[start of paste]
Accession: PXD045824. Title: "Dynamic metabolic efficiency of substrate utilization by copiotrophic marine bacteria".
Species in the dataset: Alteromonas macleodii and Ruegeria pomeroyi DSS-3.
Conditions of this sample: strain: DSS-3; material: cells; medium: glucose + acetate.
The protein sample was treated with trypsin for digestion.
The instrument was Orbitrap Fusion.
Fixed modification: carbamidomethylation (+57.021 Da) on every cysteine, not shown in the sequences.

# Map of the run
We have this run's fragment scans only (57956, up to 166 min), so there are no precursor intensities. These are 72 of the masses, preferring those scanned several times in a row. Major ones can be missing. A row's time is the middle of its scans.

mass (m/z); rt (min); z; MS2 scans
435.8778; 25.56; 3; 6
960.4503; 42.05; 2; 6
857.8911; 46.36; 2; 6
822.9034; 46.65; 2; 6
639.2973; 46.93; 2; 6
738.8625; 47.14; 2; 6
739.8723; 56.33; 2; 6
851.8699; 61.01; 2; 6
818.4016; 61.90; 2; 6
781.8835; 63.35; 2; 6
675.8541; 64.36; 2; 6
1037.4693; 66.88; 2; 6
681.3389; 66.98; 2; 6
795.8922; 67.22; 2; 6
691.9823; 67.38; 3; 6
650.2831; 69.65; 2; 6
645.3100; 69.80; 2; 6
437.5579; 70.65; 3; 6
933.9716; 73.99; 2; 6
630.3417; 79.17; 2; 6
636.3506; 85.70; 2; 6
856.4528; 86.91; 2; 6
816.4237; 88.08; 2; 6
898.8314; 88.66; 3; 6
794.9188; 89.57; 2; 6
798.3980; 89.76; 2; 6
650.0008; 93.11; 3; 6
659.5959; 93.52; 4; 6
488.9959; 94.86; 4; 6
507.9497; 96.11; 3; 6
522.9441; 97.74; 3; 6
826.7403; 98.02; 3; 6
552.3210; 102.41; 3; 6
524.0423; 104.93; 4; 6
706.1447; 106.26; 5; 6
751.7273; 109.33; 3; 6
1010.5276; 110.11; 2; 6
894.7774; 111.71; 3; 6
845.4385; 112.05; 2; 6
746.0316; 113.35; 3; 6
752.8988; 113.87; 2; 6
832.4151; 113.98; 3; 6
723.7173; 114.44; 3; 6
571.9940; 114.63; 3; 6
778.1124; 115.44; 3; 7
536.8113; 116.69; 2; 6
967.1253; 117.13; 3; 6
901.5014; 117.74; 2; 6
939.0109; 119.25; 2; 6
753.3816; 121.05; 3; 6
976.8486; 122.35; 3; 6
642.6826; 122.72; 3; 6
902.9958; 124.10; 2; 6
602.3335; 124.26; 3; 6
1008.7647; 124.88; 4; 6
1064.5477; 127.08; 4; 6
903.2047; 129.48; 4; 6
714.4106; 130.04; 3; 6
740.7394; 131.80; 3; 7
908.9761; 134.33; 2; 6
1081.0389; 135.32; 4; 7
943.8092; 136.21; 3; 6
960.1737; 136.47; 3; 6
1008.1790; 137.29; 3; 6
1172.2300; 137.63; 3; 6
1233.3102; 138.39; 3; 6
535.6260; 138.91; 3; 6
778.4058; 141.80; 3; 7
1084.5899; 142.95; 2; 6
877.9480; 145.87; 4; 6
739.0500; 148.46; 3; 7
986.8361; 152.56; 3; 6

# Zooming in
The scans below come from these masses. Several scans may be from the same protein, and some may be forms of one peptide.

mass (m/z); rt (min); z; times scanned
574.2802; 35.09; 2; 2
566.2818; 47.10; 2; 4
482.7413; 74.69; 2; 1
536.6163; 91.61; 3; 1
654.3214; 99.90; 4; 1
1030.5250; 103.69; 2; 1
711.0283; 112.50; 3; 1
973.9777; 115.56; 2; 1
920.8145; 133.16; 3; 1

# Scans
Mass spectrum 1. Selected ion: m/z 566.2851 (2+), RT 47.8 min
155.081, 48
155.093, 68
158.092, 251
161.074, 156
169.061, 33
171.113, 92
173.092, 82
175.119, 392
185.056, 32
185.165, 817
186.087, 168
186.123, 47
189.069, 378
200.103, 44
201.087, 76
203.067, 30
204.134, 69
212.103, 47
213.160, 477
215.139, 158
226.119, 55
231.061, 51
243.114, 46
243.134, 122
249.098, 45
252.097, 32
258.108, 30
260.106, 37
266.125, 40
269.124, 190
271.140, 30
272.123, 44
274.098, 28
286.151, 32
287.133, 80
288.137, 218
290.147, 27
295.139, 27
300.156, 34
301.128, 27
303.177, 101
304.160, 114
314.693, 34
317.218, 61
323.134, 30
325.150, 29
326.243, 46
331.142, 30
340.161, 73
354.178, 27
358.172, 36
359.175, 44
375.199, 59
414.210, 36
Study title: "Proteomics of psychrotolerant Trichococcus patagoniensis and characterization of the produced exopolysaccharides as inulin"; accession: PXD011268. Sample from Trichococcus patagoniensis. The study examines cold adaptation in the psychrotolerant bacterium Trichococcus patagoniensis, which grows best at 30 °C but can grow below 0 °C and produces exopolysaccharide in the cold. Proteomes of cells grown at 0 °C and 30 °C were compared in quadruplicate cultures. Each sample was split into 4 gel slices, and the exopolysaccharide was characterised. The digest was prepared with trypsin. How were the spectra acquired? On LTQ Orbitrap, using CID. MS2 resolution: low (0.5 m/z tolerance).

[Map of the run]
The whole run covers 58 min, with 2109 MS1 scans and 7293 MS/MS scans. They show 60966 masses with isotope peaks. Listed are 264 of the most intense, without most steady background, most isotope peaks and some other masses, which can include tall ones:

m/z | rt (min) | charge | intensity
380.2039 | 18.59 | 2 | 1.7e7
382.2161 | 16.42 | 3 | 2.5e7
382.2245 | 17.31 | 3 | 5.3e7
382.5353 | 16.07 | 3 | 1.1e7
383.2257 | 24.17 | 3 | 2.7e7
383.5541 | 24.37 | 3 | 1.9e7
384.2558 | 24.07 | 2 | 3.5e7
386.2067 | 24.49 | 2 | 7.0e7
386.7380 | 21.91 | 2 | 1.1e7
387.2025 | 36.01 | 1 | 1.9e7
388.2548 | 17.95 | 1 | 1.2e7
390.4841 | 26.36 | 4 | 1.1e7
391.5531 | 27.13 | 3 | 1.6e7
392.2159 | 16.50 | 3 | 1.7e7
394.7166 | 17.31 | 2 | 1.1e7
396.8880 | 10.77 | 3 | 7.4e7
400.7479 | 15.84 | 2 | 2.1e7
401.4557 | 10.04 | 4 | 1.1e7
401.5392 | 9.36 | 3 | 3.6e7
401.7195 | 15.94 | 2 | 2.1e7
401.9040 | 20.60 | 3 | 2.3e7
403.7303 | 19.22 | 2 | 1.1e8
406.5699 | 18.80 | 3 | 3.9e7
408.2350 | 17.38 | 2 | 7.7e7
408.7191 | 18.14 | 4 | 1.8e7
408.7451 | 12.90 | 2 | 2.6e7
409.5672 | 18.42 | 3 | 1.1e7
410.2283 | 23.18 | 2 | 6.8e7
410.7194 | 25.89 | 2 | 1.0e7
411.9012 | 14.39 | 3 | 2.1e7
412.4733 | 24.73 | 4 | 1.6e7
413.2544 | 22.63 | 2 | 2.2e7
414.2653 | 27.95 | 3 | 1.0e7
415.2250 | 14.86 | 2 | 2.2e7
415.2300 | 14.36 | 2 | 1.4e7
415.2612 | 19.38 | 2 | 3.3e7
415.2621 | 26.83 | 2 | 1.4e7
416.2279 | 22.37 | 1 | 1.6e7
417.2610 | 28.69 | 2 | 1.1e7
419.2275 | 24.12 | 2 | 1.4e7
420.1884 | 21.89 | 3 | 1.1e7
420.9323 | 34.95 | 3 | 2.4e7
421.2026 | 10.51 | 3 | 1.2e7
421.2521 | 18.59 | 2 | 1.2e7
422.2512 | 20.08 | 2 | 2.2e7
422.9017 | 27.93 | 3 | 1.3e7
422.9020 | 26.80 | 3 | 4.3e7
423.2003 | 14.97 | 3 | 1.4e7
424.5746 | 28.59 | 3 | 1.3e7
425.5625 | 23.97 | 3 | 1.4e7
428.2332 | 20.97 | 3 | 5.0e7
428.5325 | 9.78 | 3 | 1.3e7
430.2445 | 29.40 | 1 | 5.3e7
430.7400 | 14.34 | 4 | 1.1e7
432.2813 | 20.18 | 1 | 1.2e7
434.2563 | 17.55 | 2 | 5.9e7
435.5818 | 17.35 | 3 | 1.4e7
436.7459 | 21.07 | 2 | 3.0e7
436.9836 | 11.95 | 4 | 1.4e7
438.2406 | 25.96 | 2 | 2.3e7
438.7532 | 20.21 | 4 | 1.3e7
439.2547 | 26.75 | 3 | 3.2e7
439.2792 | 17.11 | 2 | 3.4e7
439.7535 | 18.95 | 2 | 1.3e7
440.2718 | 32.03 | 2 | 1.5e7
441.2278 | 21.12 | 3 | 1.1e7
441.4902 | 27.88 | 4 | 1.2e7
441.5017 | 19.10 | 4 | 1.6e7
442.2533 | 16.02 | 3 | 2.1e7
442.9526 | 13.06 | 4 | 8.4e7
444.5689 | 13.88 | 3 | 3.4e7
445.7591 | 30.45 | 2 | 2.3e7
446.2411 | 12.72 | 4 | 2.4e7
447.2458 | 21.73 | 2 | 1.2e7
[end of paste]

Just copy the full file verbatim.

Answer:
Accession: PXD045824. Title: "Dynamic metabolic efficiency of substrate utilization by copiotrophic marine bacteria".
Species in the dataset: Alteromonas macleodii and Ruegeria pomeroyi DSS-3.
Conditions of this sample: strain: DSS-3; material: cells; medium: glucose + acetate.
The protein sample was treated with trypsin for digestion.
The instrument was Orbitrap Fusion.
Fixed modification: carbamidomethylation (+57.021 Da) on every cysteine, not shown in the sequences.

# Map of the run
We have this run's fragment scans only (57956, up to 166 min), so there are no precursor intensities. These are 72 of the masses, preferring those scanned several times in a row. Major ones can be missing. A row's time is the middle of its scans.

mass (m/z); rt (min); z; MS2 scans
435.8778; 25.56; 3; 6
960.4503; 42.05; 2; 6
857.8911; 46.36; 2; 6
822.9034; 46.65; 2; 6
639.2973; 46.93; 2; 6
738.8625; 47.14; 2; 6
739.8723; 56.33; 2; 6
851.8699; 61.01; 2; 6
818.4016; 61.90; 2; 6
781.8835; 63.35; 2; 6
675.8541; 64.36; 2; 6
1037.4693; 66.88; 2; 6
681.3389; 66.98; 2; 6
795.8922; 67.22; 2; 6
691.9823; 67.38; 3; 6
650.2831; 69.65; 2; 6
645.3100; 69.80; 2; 6
437.5579; 70.65; 3; 6
933.9716; 73.99; 2; 6
630.3417; 79.17; 2; 6
636.3506; 85.70; 2; 6
856.4528; 86.91; 2; 6
816.4237; 88.08; 2; 6
898.8314; 88.66; 3; 6
794.9188; 89.57; 2; 6
798.3980; 89.76; 2; 6
650.0008; 93.11; 3; 6
659.5959; 93.52; 4; 6
488.9959; 94.86; 4; 6
507.9497; 96.11; 3; 6
522.9441; 97.74; 3; 6
826.7403; 98.02; 3; 6
552.3210; 102.41; 3; 6
524.0423; 104.93; 4; 6
706.1447; 106.26; 5; 6
751.7273; 109.33; 3; 6
1010.5276; 110.11; 2; 6
894.7774; 111.71; 3; 6
845.4385; 112.05; 2; 6
746.0316; 113.35; 3; 6
752.8988; 113.87; 2; 6
832.4151; 113.98; 3; 6
723.7173; 114.44; 3; 6
571.9940; 114.63; 3; 6
778.1124; 115.44; 3; 7
536.8113; 116.69; 2; 6
967.1253; 117.13; 3; 6
901.5014; 117.74; 2; 6
939.0109; 119.25; 2; 6
753.3816; 121.05; 3; 6
976.8486; 122.35; 3; 6
642.6826; 122.72; 3; 6
902.9958; 124.10; 2; 6
602.3335; 124.26; 3; 6
1008.7647; 124.88; 4; 6
1064.5477; 127.08; 4; 6
903.2047; 129.48; 4; 6
714.4106; 130.04; 3; 6
740.7394; 131.80; 3; 7
908.9761; 134.33; 2; 6
1081.0389; 135.32; 4; 7
943.8092; 136.21; 3; 6
960.1737; 136.47; 3; 6
1008.1790; 137.29; 3; 6
1172.2300; 137.63; 3; 6
1233.3102; 138.39; 3; 6
535.6260; 138.91; 3; 6
778.4058; 141.80; 3; 7
1084.5899; 142.95; 2; 6
877.9480; 145.87; 4; 6
739.0500; 148.46; 3; 7
986.8361; 152.56; 3; 6

# Zooming in
The scans below come from these masses. Several scans may be from the same protein, and some may be forms of one peptide.

mass (m/z); rt (min); z; times scanned
574.2802; 35.09; 2; 2
566.2818; 47.10; 2; 4
482.7413; 74.69; 2; 1
536.6163; 91.61; 3; 1
654.3214; 99.90; 4; 1
1030.5250; 103.69; 2; 1
711.0283; 112.50; 3; 1
973.9777; 115.56; 2; 1
920.8145; 133.16; 3; 1

# Scans
Mass spectrum 1. Selected ion: m/z 566.2851 (2+), RT 47.8 min
155.081, 48
155.093, 68
158.092, 251
161.074, 156
169.061, 33
171.113, 92
173.092, 82
175.119, 392
185.056, 32
185.165, 817
186.087, 168
186.123, 47
189.069, 378
200.103, 44
201.087, 76
203.067, 30
204.134, 69
212.103, 47
213.160, 477
215.139, 158
226.119, 55
231.061, 51
243.114, 46
243.134, 122
249.098, 45
252.097, 32
258.108, 30
260.106, 37
266.125, 40
269.124, 190
271.140, 30
272.123, 44
274.098, 28
286.151, 32
287.133, 80
288.137, 218
290.147, 27
295.139, 27
300.156, 34
301.128, 27
303.177, 101
304.160, 114
314.693, 34
317.218, 61
323.134, 30
325.150, 29
326.243, 46
331.142, 30
340.161, 73
354.178, 27
358.172, 36
359.175, 44
375.199, 59
414.210, 36
Study title: "Proteomics of psychrotolerant Trichococcus patagoniensis and characterization of the produced exopolysaccharides as inulin"; accession: PXD011268. Sample from Trichococcus patagoniensis. The study examines cold adaptation in the psychrotolerant bacterium Trichococcus patagoniensis, which grows best at 30 °C but can grow below 0 °C and produces exopolysaccharide in the cold. Proteomes of cells grown at 0 °C and 30 °C were compared in quadruplicate cultures. Each sample was split into 4 gel slices, and the exopolysaccharide was characterised. The digest was prepared with trypsin. How were the spectra acquired? On LTQ Orbitrap, using CID. MS2 resolution: low (0.5 m/z tolerance).

[Map of the run]
The whole run covers 58 min, with 2109 MS1 scans and 7293 MS/MS scans. They show 60966 masses with isotope peaks. Listed are 264 of the most intense, without most steady background, most isotope peaks and some other masses, which can include tall ones:

m/z | rt (min) | charge | intensity
380.2039 | 18.59 | 2 | 1.7e7
382.2161 | 16.42 | 3 | 2.5e7
382.2245 | 17.31 | 3 | 5.3e7
382.5353 | 16.07 | 3 | 1.1e7
383.2257 | 24.17 | 3 | 2.7e7
383.5541 | 24.37 | 3 | 1.9e7
384.2558 | 24.07 | 2 | 3.5e7
386.2067 | 24.49 | 2 | 7.0e7
386.7380 | 21.91 | 2 | 1.1e7
387.2025 | 36.01 | 1 | 1.9e7
388.2548 | 17.95 | 1 | 1.2e7
390.4841 | 26.36 | 4 | 1.1e7
391.5531 | 27.13 | 3 | 1.6e7
392.2159 | 16.50 | 3 | 1.7e7
394.7166 | 17.31 | 2 | 1.1e7
396.8880 | 10.77 | 3 | 7.4e7
400.7479 | 15.84 | 2 | 2.1e7
401.4557 | 10.04 | 4 | 1.1e7
401.5392 | 9.36 | 3 | 3.6e7
401.7195 | 15.94 | 2 | 2.1e7
401.9040 | 20.60 | 3 | 2.3e7
403.7303 | 19.22 | 2 | 1.1e8
406.5699 | 18.80 | 3 | 3.9e7
408.2350 | 17.38 | 2 | 7.7e7
408.7191 | 18.14 | 4 | 1.8e7
408.7451 | 12.90 | 2 | 2.6e7
409.5672 | 18.42 | 3 | 1.1e7
410.2283 | 23.18 | 2 | 6.8e7
410.7194 | 25.89 | 2 | 1.0e7
411.9012 | 14.39 | 3 | 2.1e7
412.4733 | 24.73 | 4 | 1.6e7
413.2544 | 22.63 | 2 | 2.2e7
414.2653 | 27.95 | 3 | 1.0e7
415.2250 | 14.86 | 2 | 2.2e7
415.2300 | 14.36 | 2 | 1.4e7
415.2612 | 19.38 | 2 | 3.3e7
415.2621 | 26.83 | 2 | 1.4e7
416.2279 | 22.37 | 1 | 1.6e7
417.2610 | 28.69 | 2 | 1.1e7
419.2275 | 24.12 | 2 | 1.4e7
420.1884 | 21.89 | 3 | 1.1e7
420.9323 | 34.95 | 3 | 2.4e7
421.2026 | 10.51 | 3 | 1.2e7
421.2521 | 18.59 | 2 | 1.2e7
422.2512 | 20.08 | 2 | 2.2e7
422.9017 | 27.93 | 3 | 1.3e7
422.9020 | 26.80 | 3 | 4.3e7
423.2003 | 14.97 | 3 | 1.4e7
424.5746 | 28.59 | 3 | 1.3e7
425.5625 | 23.97 | 3 | 1.4e7
428.2332 | 20.97 | 3 | 5.0e7
428.5325 | 9.78 | 3 | 1.3e7
430.2445 | 29.40 | 1 | 5.3e7
430.7400 | 14.34 | 4 | 1.1e7
432.2813 | 20.18 | 1 | 1.2e7
434.2563 | 17.55 | 2 | 5.9e7
435.5818 | 17.35 | 3 | 1.4e7
436.7459 | 21.07 | 2 | 3.0e7
436.9836 | 11.95 | 4 | 1.4e7
438.2406 | 25.96 | 2 | 2.3e7
438.7532 | 20.21 | 4 | 1.3e7
439.2547 | 26.75 | 3 | 3.2e7
439.2792 | 17.11 | 2 | 3.4e7
439.7535 | 18.95 | 2 | 1.3e7
440.2718 | 32.03 | 2 | 1.5e7
441.2278 | 21.12 | 3 | 1.1e7
441.4902 | 27.88 | 4 | 1.2e7
441.5017 | 19.10 | 4 | 1.6e7
442.2533 | 16.02 | 3 | 2.1e7
442.9526 | 13.06 | 4 | 8.4e7
444.5689 | 13.88 | 3 | 3.4e7
445.7591 | 30.45 | 2 | 2.3e7
446.2411 | 12.72 | 4 | 2.4e7
447.2458 | 21.73 | 2 | 1.2e7